Today is the birthday of Ivan Bilibin who was born in a suburb of St. Petersburg, Russia in 1876. He was an illustrator and theatre designer. I have to admit it, I hadn’t heard of him. It was really his name that drew my attention, but then I looked at his work. I haven’t been able to find out much about the details of his life but his drawings are beautiful. They make me want to stop writing this blog and pick up a pencil instead.
I know that he was very influenced by Russian Folk Tales. He illustrated a book of them which was published in 1899. The drawing of the girl with the skull lantern is from that book. The story is called Wassilissa the Beautiful. It starts out a bit like Cinderella, then it gets weird. You can read it for yourself here.
Between 1902 and 1904 he travelled around northern Russia for the Ethnography Department of the Russian Museum. There he collected folk art and took photographs of old wooden buildings. He published a book about his findings called Folk Arts of the Russian North. The picture below is from the title page, He has designed the typeface too. I do like hand drawn lettering and these are lovely. Ivan drew a lot of inspiration from the patterns he found in Russian Folk Art. He loved the images he found in embroidery, printed fabrics and old illuminated manuscripts called lubki. He was also influenced by Japanese woodblock prints and Art Nouveau. He clearly loved pattern, you can see it in the ornate borders of many of his illustrations.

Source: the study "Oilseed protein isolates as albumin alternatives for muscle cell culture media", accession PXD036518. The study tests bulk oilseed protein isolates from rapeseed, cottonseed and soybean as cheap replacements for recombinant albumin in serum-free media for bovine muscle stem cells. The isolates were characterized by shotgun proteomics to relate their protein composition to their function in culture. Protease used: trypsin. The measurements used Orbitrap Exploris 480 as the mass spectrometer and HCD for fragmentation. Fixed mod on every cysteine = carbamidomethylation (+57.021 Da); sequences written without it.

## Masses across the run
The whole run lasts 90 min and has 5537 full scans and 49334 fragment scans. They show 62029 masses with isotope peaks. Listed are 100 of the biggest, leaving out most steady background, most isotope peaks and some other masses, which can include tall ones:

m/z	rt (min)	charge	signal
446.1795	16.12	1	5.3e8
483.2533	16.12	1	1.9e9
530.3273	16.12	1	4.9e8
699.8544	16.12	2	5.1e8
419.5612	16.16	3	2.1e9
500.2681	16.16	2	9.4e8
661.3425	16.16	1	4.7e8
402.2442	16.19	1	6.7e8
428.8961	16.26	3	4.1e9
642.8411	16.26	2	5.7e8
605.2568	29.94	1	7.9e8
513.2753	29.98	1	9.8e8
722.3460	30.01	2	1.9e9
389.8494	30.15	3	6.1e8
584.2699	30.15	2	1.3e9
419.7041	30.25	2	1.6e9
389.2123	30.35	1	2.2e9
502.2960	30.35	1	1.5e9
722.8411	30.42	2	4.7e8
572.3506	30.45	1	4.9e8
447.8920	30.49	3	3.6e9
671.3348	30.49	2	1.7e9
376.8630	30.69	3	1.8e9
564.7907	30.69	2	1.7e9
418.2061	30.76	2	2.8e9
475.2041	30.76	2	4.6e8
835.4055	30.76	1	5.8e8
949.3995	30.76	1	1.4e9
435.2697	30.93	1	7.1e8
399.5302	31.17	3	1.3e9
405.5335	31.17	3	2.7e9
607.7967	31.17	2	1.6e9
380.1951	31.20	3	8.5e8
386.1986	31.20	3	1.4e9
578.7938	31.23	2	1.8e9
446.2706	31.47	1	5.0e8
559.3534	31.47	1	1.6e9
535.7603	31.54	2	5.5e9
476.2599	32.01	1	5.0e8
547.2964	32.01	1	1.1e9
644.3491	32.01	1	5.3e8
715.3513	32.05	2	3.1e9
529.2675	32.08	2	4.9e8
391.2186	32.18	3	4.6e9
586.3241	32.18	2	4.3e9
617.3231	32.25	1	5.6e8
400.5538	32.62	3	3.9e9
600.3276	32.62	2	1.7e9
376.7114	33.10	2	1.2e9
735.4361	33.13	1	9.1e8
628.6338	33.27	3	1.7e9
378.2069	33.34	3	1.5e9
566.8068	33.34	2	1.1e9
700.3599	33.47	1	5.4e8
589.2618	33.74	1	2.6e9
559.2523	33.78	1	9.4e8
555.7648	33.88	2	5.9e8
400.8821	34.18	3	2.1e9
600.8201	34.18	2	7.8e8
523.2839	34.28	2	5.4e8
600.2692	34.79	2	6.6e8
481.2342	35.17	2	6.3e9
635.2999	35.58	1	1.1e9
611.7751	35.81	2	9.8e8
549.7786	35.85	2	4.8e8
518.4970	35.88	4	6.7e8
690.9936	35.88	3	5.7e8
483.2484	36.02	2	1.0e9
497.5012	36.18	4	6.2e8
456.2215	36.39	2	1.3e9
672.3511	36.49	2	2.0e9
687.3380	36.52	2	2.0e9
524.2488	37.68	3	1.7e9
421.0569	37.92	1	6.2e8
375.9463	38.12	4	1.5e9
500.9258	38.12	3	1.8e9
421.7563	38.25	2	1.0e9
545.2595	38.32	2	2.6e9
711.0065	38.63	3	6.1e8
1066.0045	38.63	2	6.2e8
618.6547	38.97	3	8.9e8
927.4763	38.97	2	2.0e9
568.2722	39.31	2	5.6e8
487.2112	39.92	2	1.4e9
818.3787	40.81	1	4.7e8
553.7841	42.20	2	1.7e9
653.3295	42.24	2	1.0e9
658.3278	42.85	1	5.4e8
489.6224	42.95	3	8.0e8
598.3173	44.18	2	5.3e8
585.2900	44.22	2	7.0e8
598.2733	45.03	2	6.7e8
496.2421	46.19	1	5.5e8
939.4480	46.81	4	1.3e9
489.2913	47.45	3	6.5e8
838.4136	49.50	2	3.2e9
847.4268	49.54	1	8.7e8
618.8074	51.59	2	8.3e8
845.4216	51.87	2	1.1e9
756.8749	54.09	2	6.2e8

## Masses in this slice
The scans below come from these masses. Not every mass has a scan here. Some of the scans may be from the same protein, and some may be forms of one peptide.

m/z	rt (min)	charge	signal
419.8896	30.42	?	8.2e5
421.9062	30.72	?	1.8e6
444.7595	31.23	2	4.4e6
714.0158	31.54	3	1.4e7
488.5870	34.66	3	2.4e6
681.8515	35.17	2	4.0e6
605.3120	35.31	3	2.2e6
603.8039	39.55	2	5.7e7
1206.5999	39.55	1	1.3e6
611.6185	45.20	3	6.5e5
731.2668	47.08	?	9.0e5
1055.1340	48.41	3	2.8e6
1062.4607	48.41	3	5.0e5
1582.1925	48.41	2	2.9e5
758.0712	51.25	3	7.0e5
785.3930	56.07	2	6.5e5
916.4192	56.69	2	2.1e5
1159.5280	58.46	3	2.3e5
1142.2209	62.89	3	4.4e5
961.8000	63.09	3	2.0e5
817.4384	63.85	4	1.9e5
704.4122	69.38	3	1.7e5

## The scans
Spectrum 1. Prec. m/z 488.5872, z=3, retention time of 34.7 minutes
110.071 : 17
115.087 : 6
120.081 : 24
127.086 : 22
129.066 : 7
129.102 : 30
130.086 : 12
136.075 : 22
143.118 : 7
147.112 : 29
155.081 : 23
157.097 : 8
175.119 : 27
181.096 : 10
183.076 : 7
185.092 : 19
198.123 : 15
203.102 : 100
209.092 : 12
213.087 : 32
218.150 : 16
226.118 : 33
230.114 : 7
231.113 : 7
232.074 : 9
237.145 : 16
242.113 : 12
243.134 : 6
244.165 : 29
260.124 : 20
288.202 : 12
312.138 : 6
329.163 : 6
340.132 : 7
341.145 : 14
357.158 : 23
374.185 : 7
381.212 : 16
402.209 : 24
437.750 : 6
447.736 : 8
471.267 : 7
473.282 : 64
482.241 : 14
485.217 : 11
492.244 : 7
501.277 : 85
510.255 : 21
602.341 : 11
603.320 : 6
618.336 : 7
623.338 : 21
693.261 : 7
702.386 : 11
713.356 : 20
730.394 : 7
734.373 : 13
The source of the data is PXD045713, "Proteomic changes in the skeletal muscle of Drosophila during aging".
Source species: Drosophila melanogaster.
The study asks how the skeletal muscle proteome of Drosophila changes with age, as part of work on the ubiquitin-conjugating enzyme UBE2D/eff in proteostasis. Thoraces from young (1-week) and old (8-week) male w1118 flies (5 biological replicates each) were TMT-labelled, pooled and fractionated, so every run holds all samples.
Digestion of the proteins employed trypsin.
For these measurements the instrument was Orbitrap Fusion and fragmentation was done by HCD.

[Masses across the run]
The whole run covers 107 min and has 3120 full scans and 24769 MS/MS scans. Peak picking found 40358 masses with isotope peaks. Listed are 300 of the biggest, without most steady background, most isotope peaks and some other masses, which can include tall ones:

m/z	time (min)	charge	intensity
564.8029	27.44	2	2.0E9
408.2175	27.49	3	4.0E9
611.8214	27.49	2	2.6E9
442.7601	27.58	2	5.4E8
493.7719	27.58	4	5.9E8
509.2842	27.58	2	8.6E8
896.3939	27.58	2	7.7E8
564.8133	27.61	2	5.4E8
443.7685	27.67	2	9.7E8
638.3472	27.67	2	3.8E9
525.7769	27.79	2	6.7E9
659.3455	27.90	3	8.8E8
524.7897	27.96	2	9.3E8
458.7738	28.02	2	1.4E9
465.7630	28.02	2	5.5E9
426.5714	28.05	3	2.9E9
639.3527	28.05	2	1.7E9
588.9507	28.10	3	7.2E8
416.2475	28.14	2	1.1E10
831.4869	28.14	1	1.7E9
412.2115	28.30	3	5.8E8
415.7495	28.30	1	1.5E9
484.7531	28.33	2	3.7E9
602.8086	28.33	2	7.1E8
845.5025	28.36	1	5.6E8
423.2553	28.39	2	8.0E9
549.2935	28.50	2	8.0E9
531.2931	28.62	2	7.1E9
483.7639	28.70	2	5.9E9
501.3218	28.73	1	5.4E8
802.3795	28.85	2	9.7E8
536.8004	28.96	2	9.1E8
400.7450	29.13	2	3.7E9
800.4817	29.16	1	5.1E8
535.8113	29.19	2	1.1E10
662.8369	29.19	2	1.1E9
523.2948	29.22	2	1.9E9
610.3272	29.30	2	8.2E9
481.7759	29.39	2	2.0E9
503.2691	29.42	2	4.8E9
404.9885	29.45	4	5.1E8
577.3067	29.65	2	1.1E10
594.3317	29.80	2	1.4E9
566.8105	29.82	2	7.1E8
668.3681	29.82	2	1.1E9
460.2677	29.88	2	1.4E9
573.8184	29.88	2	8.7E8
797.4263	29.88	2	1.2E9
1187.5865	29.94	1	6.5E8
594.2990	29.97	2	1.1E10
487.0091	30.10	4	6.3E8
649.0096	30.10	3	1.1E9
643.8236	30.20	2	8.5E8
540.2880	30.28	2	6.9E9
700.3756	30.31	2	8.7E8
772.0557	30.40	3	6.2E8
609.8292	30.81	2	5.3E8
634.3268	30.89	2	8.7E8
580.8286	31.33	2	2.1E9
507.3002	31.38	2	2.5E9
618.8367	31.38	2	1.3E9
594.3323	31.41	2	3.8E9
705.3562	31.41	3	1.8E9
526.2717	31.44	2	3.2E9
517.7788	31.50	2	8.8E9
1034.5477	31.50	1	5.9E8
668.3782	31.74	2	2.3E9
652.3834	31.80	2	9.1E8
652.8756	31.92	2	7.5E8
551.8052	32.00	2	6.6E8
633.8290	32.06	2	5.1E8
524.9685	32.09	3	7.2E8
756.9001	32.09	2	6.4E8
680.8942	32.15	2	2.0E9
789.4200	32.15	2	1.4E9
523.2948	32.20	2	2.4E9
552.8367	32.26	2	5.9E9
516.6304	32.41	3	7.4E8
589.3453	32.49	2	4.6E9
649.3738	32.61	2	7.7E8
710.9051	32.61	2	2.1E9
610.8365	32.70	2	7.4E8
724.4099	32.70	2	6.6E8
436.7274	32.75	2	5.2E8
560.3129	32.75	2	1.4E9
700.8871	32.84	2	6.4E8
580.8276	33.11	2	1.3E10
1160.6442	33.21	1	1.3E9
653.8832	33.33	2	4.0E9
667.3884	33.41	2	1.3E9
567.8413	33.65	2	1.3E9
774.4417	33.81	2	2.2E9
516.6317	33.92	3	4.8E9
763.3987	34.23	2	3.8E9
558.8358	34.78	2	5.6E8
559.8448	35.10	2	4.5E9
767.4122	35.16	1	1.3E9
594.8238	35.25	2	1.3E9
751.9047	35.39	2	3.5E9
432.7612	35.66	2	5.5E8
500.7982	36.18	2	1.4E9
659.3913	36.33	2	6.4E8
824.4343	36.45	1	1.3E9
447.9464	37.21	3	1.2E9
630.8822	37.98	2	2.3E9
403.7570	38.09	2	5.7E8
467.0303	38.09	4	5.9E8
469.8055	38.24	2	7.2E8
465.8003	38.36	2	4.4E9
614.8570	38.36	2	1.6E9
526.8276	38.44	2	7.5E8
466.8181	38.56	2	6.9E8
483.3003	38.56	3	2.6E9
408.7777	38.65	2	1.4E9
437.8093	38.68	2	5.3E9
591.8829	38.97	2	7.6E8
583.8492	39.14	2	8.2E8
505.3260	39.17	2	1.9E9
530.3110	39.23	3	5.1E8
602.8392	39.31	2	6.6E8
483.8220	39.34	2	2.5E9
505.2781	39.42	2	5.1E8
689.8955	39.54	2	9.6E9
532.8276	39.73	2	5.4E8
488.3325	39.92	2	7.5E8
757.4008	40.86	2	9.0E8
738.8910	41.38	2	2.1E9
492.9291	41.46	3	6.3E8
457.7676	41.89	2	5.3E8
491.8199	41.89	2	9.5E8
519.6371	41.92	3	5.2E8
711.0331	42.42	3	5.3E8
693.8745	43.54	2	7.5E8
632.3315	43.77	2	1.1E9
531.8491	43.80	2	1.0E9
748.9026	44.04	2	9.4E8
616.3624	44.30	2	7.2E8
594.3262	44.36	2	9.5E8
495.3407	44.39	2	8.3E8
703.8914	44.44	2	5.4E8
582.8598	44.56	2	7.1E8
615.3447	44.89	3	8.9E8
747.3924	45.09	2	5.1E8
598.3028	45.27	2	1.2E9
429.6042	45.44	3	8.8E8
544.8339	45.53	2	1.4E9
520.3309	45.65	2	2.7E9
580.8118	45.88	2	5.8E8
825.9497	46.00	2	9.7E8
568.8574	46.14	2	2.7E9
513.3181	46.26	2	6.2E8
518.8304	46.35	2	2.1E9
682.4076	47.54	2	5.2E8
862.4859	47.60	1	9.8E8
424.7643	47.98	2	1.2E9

After the Russian Revolution he lived in Cairo for a while and then in Paris. While abroad he painted a lot of murals for Russian Orthodox churches and for private individuals. He returned to Russia after painting the Soviet Embassy in Paris in 1936. Ivan taught at the Russian Academy of Arts whilst also working as a book and theatre designer. He produced designs for Pushkin, Mussorgsky and Rimsky-Korsakov. Sergei Eisenstien wanted him to work on his film Ivan the Terrible but sadly, Ivan died during the siege of Leningrad in 1942.